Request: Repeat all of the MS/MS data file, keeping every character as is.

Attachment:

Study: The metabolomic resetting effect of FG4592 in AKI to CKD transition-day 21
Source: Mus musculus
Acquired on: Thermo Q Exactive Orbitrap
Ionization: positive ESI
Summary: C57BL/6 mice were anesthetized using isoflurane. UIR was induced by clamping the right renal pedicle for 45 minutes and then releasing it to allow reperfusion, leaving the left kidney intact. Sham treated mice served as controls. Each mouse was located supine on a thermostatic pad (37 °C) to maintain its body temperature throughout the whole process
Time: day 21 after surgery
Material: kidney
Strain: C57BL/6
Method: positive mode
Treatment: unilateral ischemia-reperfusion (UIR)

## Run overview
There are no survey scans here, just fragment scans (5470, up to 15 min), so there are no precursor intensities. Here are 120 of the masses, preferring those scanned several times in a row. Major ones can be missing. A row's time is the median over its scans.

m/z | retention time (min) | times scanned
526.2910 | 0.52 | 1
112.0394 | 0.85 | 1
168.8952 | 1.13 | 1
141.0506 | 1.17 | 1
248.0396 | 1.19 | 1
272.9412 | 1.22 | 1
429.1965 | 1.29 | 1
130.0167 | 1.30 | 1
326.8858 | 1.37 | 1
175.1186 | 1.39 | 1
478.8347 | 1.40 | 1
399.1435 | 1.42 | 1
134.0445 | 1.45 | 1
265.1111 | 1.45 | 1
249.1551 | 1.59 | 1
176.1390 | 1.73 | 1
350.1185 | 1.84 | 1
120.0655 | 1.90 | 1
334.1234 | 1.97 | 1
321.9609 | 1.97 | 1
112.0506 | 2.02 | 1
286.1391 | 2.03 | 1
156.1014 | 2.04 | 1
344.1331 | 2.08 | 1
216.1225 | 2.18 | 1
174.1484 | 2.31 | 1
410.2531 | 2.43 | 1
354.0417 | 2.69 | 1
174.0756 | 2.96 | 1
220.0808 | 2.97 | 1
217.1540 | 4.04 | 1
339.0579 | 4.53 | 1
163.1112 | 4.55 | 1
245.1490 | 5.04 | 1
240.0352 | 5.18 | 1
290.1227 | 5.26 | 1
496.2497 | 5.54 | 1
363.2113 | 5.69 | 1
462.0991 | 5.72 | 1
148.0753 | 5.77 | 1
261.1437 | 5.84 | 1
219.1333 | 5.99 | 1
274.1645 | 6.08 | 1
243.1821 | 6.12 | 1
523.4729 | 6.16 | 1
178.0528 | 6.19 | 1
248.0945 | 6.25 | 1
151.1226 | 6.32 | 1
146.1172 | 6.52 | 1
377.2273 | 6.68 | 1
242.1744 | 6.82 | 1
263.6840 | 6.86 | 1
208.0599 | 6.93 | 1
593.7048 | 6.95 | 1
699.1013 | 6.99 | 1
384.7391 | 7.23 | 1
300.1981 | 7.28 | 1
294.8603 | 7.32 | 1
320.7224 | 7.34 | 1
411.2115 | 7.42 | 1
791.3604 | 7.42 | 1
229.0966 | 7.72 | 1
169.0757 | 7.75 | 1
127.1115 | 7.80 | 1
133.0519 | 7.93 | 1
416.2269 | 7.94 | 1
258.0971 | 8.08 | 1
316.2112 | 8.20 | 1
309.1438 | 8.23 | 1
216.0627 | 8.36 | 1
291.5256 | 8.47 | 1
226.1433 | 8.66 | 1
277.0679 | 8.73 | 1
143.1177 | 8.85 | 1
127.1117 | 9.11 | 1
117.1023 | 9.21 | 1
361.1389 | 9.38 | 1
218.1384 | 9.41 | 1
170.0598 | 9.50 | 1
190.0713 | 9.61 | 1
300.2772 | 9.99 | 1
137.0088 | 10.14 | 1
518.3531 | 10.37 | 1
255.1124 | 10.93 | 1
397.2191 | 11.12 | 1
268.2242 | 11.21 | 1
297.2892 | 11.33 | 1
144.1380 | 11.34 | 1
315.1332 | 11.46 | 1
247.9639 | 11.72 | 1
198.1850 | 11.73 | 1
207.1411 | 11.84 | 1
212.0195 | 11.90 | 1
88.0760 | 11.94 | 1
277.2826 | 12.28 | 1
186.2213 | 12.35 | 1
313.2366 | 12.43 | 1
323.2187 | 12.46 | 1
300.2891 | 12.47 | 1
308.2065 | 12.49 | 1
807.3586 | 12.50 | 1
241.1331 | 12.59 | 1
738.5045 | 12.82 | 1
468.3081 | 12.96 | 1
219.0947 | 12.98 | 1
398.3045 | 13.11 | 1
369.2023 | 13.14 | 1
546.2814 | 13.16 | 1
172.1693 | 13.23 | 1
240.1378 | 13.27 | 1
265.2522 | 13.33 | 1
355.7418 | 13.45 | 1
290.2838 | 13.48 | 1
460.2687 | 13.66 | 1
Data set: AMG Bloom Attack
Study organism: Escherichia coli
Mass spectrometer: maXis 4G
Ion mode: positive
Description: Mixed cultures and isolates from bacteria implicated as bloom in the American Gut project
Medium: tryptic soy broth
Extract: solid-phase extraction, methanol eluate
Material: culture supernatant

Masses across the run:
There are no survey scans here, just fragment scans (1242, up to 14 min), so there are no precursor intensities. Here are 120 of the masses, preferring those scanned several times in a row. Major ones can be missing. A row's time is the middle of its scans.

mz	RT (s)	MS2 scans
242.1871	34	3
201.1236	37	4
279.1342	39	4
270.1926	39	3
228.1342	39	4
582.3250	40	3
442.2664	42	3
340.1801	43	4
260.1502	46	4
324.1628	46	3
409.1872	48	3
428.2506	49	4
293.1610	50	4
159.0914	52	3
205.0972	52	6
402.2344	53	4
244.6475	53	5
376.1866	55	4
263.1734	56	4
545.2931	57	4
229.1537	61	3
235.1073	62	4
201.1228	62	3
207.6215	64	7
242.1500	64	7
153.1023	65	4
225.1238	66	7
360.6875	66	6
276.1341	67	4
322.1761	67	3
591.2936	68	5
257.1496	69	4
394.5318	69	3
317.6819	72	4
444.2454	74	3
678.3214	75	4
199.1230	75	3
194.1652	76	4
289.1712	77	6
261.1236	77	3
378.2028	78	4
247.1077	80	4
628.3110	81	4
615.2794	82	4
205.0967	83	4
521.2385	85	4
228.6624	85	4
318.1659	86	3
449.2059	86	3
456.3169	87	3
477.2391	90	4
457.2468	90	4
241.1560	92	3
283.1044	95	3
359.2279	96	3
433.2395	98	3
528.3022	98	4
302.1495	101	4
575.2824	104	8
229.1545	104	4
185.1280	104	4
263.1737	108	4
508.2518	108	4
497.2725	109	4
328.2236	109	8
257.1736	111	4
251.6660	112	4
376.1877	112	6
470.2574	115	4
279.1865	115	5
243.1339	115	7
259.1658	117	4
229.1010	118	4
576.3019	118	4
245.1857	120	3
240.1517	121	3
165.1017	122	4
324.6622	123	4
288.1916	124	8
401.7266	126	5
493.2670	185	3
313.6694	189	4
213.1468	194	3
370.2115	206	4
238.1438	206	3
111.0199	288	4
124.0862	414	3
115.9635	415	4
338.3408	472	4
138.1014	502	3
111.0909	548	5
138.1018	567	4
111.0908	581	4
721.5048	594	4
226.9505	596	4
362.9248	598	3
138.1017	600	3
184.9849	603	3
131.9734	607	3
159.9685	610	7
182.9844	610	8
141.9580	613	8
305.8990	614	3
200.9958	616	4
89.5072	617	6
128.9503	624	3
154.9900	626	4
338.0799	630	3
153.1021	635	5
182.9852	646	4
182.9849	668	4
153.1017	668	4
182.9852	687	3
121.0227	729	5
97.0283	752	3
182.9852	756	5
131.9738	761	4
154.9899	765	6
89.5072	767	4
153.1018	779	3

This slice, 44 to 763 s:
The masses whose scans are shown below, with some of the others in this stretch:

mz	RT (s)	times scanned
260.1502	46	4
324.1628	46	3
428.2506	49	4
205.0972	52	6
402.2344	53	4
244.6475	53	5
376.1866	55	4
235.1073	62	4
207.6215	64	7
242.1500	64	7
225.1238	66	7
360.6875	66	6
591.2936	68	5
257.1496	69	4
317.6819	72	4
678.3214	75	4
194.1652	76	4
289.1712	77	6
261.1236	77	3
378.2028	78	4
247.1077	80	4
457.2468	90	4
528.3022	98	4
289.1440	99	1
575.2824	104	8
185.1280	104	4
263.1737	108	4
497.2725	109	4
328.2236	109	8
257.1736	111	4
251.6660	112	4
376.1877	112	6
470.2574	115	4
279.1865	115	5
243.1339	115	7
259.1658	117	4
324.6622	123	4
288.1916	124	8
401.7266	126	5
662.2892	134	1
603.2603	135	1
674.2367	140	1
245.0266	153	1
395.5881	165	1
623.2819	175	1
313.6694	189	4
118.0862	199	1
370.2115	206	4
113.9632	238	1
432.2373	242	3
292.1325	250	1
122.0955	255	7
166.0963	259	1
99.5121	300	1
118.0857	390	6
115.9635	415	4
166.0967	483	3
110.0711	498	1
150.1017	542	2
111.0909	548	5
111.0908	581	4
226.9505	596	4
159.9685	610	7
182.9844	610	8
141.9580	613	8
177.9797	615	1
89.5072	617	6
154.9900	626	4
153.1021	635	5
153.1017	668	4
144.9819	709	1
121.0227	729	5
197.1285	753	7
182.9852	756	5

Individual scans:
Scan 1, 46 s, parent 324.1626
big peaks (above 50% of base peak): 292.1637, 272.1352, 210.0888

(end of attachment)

Study: The metabolomic resetting effect of FG4592 in AKI to CKD transition-day 21
Source: Mus musculus
Acquired on: Thermo Q Exactive Orbitrap
Ionization: positive ESI
Summary: C57BL/6 mice were anesthetized using isoflurane. UIR was induced by clamping the right renal pedicle for 45 minutes and then releasing it to allow reperfusion, leaving the left kidney intact. Sham treated mice served as controls. Each mouse was located supine on a thermostatic pad (37 °C) to maintain its body temperature throughout the whole process
Time: day 21 after surgery
Material: kidney
Strain: C57BL/6
Method: positive mode
Treatment: unilateral ischemia-reperfusion (UIR)

## Run overview
There are no survey scans here, just fragment scans (5470, up to 15 min), so there are no precursor intensities. Here are 120 of the masses, preferring those scanned several times in a row. Major ones can be missing. A row's time is the median over its scans.

m/z | retention time (min) | times scanned
526.2910 | 0.52 | 1
112.0394 | 0.85 | 1
168.8952 | 1.13 | 1
141.0506 | 1.17 | 1
248.0396 | 1.19 | 1
272.9412 | 1.22 | 1
429.1965 | 1.29 | 1
130.0167 | 1.30 | 1
326.8858 | 1.37 | 1
175.1186 | 1.39 | 1
478.8347 | 1.40 | 1
399.1435 | 1.42 | 1
134.0445 | 1.45 | 1
265.1111 | 1.45 | 1
249.1551 | 1.59 | 1
176.1390 | 1.73 | 1
350.1185 | 1.84 | 1
120.0655 | 1.90 | 1
334.1234 | 1.97 | 1
321.9609 | 1.97 | 1
112.0506 | 2.02 | 1
286.1391 | 2.03 | 1
156.1014 | 2.04 | 1
344.1331 | 2.08 | 1
216.1225 | 2.18 | 1
174.1484 | 2.31 | 1
410.2531 | 2.43 | 1
354.0417 | 2.69 | 1
174.0756 | 2.96 | 1
220.0808 | 2.97 | 1
217.1540 | 4.04 | 1
339.0579 | 4.53 | 1
163.1112 | 4.55 | 1
245.1490 | 5.04 | 1
240.0352 | 5.18 | 1
290.1227 | 5.26 | 1
496.2497 | 5.54 | 1
363.2113 | 5.69 | 1
462.0991 | 5.72 | 1
148.0753 | 5.77 | 1
261.1437 | 5.84 | 1
219.1333 | 5.99 | 1
274.1645 | 6.08 | 1
243.1821 | 6.12 | 1
523.4729 | 6.16 | 1
178.0528 | 6.19 | 1
248.0945 | 6.25 | 1
151.1226 | 6.32 | 1
146.1172 | 6.52 | 1
377.2273 | 6.68 | 1
242.1744 | 6.82 | 1
263.6840 | 6.86 | 1
208.0599 | 6.93 | 1
593.7048 | 6.95 | 1
699.1013 | 6.99 | 1
384.7391 | 7.23 | 1
300.1981 | 7.28 | 1
294.8603 | 7.32 | 1
320.7224 | 7.34 | 1
411.2115 | 7.42 | 1
791.3604 | 7.42 | 1
229.0966 | 7.72 | 1
169.0757 | 7.75 | 1
127.1115 | 7.80 | 1
133.0519 | 7.93 | 1
416.2269 | 7.94 | 1
258.0971 | 8.08 | 1
316.2112 | 8.20 | 1
309.1438 | 8.23 | 1
216.0627 | 8.36 | 1
291.5256 | 8.47 | 1
226.1433 | 8.66 | 1
277.0679 | 8.73 | 1
143.1177 | 8.85 | 1
127.1117 | 9.11 | 1
117.1023 | 9.21 | 1
361.1389 | 9.38 | 1
218.1384 | 9.41 | 1
170.0598 | 9.50 | 1
190.0713 | 9.61 | 1
300.2772 | 9.99 | 1
137.0088 | 10.14 | 1
518.3531 | 10.37 | 1
255.1124 | 10.93 | 1
397.2191 | 11.12 | 1
268.2242 | 11.21 | 1
297.2892 | 11.33 | 1
144.1380 | 11.34 | 1
315.1332 | 11.46 | 1
247.9639 | 11.72 | 1
198.1850 | 11.73 | 1
207.1411 | 11.84 | 1
212.0195 | 11.90 | 1
88.0760 | 11.94 | 1
277.2826 | 12.28 | 1
186.2213 | 12.35 | 1
313.2366 | 12.43 | 1
323.2187 | 12.46 | 1
300.2891 | 12.47 | 1
308.2065 | 12.49 | 1
807.3586 | 12.50 | 1
241.1331 | 12.59 | 1
738.5045 | 12.82 | 1
468.3081 | 12.96 | 1
219.0947 | 12.98 | 1
398.3045 | 13.11 | 1
369.2023 | 13.14 | 1
546.2814 | 13.16 | 1
172.1693 | 13.23 | 1
240.1378 | 13.27 | 1
265.2522 | 13.33 | 1
355.7418 | 13.45 | 1
290.2838 | 13.48 | 1
460.2687 | 13.66 | 1
Data set: AMG Bloom Attack
Study organism: Escherichia coli
Mass spectrometer: maXis 4G
Ion mode: positive
Description: Mixed cultures and isolates from bacteria implicated as bloom in the American Gut project
Medium: tryptic soy broth
Extract: solid-phase extraction, methanol eluate
Material: culture supernatant

Masses across the run:
There are no survey scans here, just fragment scans (1242, up to 14 min), so there are no precursor intensities. Here are 120 of the masses, preferring those scanned several times in a row. Major ones can be missing. A row's time is the middle of its scans.

mz	RT (s)	MS2 scans
242.1871	34	3
201.1236	37	4
279.1342	39	4
270.1926	39	3
228.1342	39	4
582.3250	40	3
442.2664	42	3
340.1801	43	4
260.1502	46	4
324.1628	46	3
409.1872	48	3
428.2506	49	4
293.1610	50	4
159.0914	52	3
205.0972	52	6
402.2344	53	4
244.6475	53	5
376.1866	55	4
263.1734	56	4
545.2931	57	4
229.1537	61	3
235.1073	62	4
201.1228	62	3
207.6215	64	7
242.1500	64	7
153.1023	65	4
225.1238	66	7
360.6875	66	6
276.1341	67	4
322.1761	67	3
591.2936	68	5
257.1496	69	4
394.5318	69	3
317.6819	72	4
444.2454	74	3
678.3214	75	4
199.1230	75	3
194.1652	76	4
289.1712	77	6
261.1236	77	3
378.2028	78	4
247.1077	80	4
628.3110	81	4
615.2794	82	4
205.0967	83	4
521.2385	85	4
228.6624	85	4
318.1659	86	3
449.2059	86	3
456.3169	87	3
477.2391	90	4
457.2468	90	4
241.1560	92	3
283.1044	95	3
359.2279	96	3
433.2395	98	3
528.3022	98	4
302.1495	101	4
575.2824	104	8
229.1545	104	4
185.1280	104	4
263.1737	108	4
508.2518	108	4
497.2725	109	4
328.2236	109	8
257.1736	111	4
251.6660	112	4
376.1877	112	6
470.2574	115	4
279.1865	115	5
243.1339	115	7
259.1658	117	4
229.1010	118	4
576.3019	118	4
245.1857	120	3
240.1517	121	3
165.1017	122	4
324.6622	123	4
288.1916	124	8
401.7266	126	5
493.2670	185	3
313.6694	189	4
213.1468	194	3
370.2115	206	4
238.1438	206	3
111.0199	288	4
124.0862	414	3
115.9635	415	4
338.3408	472	4
138.1014	502	3
111.0909	548	5
138.1018	567	4
111.0908	581	4
721.5048	594	4
226.9505	596	4
362.9248	598	3
138.1017	600	3
184.9849	603	3
131.9734	607	3
159.9685	610	7
182.9844	610	8
141.9580	613	8
305.8990	614	3
200.9958	616	4
89.5072	617	6
128.9503	624	3
154.9900	626	4
338.0799	630	3
153.1021	635	5
182.9852	646	4
182.9849	668	4
153.1017	668	4
182.9852	687	3
121.0227	729	5
97.0283	752	3
182.9852	756	5
131.9738	761	4
154.9899	765	6
89.5072	767	4
153.1018	779	3

This slice, 44 to 763 s:
The masses whose scans are shown below, with some of the others in this stretch:

mz	RT (s)	times scanned
260.1502	46	4
324.1628	46	3
428.2506	49	4
205.0972	52	6
402.2344	53	4
244.6475	53	5
376.1866	55	4
235.1073	62	4
207.6215	64	7
242.1500	64	7
225.1238	66	7
360.6875	66	6
591.2936	68	5
257.1496	69	4
317.6819	72	4
678.3214	75	4
194.1652	76	4
289.1712	77	6
261.1236	77	3
378.2028	78	4
247.1077	80	4
457.2468	90	4
528.3022	98	4
289.1440	99	1
575.2824	104	8
185.1280	104	4
263.1737	108	4
497.2725	109	4
328.2236	109	8
257.1736	111	4
251.6660	112	4
376.1877	112	6
470.2574	115	4
279.1865	115	5
243.1339	115	7
259.1658	117	4
324.6622	123	4
288.1916	124	8
401.7266	126	5
662.2892	134	1
603.2603	135	1
674.2367	140	1
245.0266	153	1
395.5881	165	1
623.2819	175	1
313.6694	189	4
118.0862	199	1
370.2115	206	4
113.9632	238	1
432.2373	242	3
292.1325	250	1
122.0955	255	7
166.0963	259	1
99.5121	300	1
118.0857	390	6
115.9635	415	4
166.0967	483	3
110.0711	498	1
150.1017	542	2
111.0909	548	5
111.0908	581	4
226.9505	596	4
159.9685	610	7
182.9844	610	8
141.9580	613	8
177.9797	615	1
89.5072	617	6
154.9900	626	4
153.1021	635	5
153.1017	668	4
144.9819	709	1
121.0227	729	5
197.1285	753	7
182.9852	756	5

Individual scans:
Scan 1, 46 s, parent 324.1626
big peaks (above 50% of base peak): 292.1637, 272.1352, 210.0888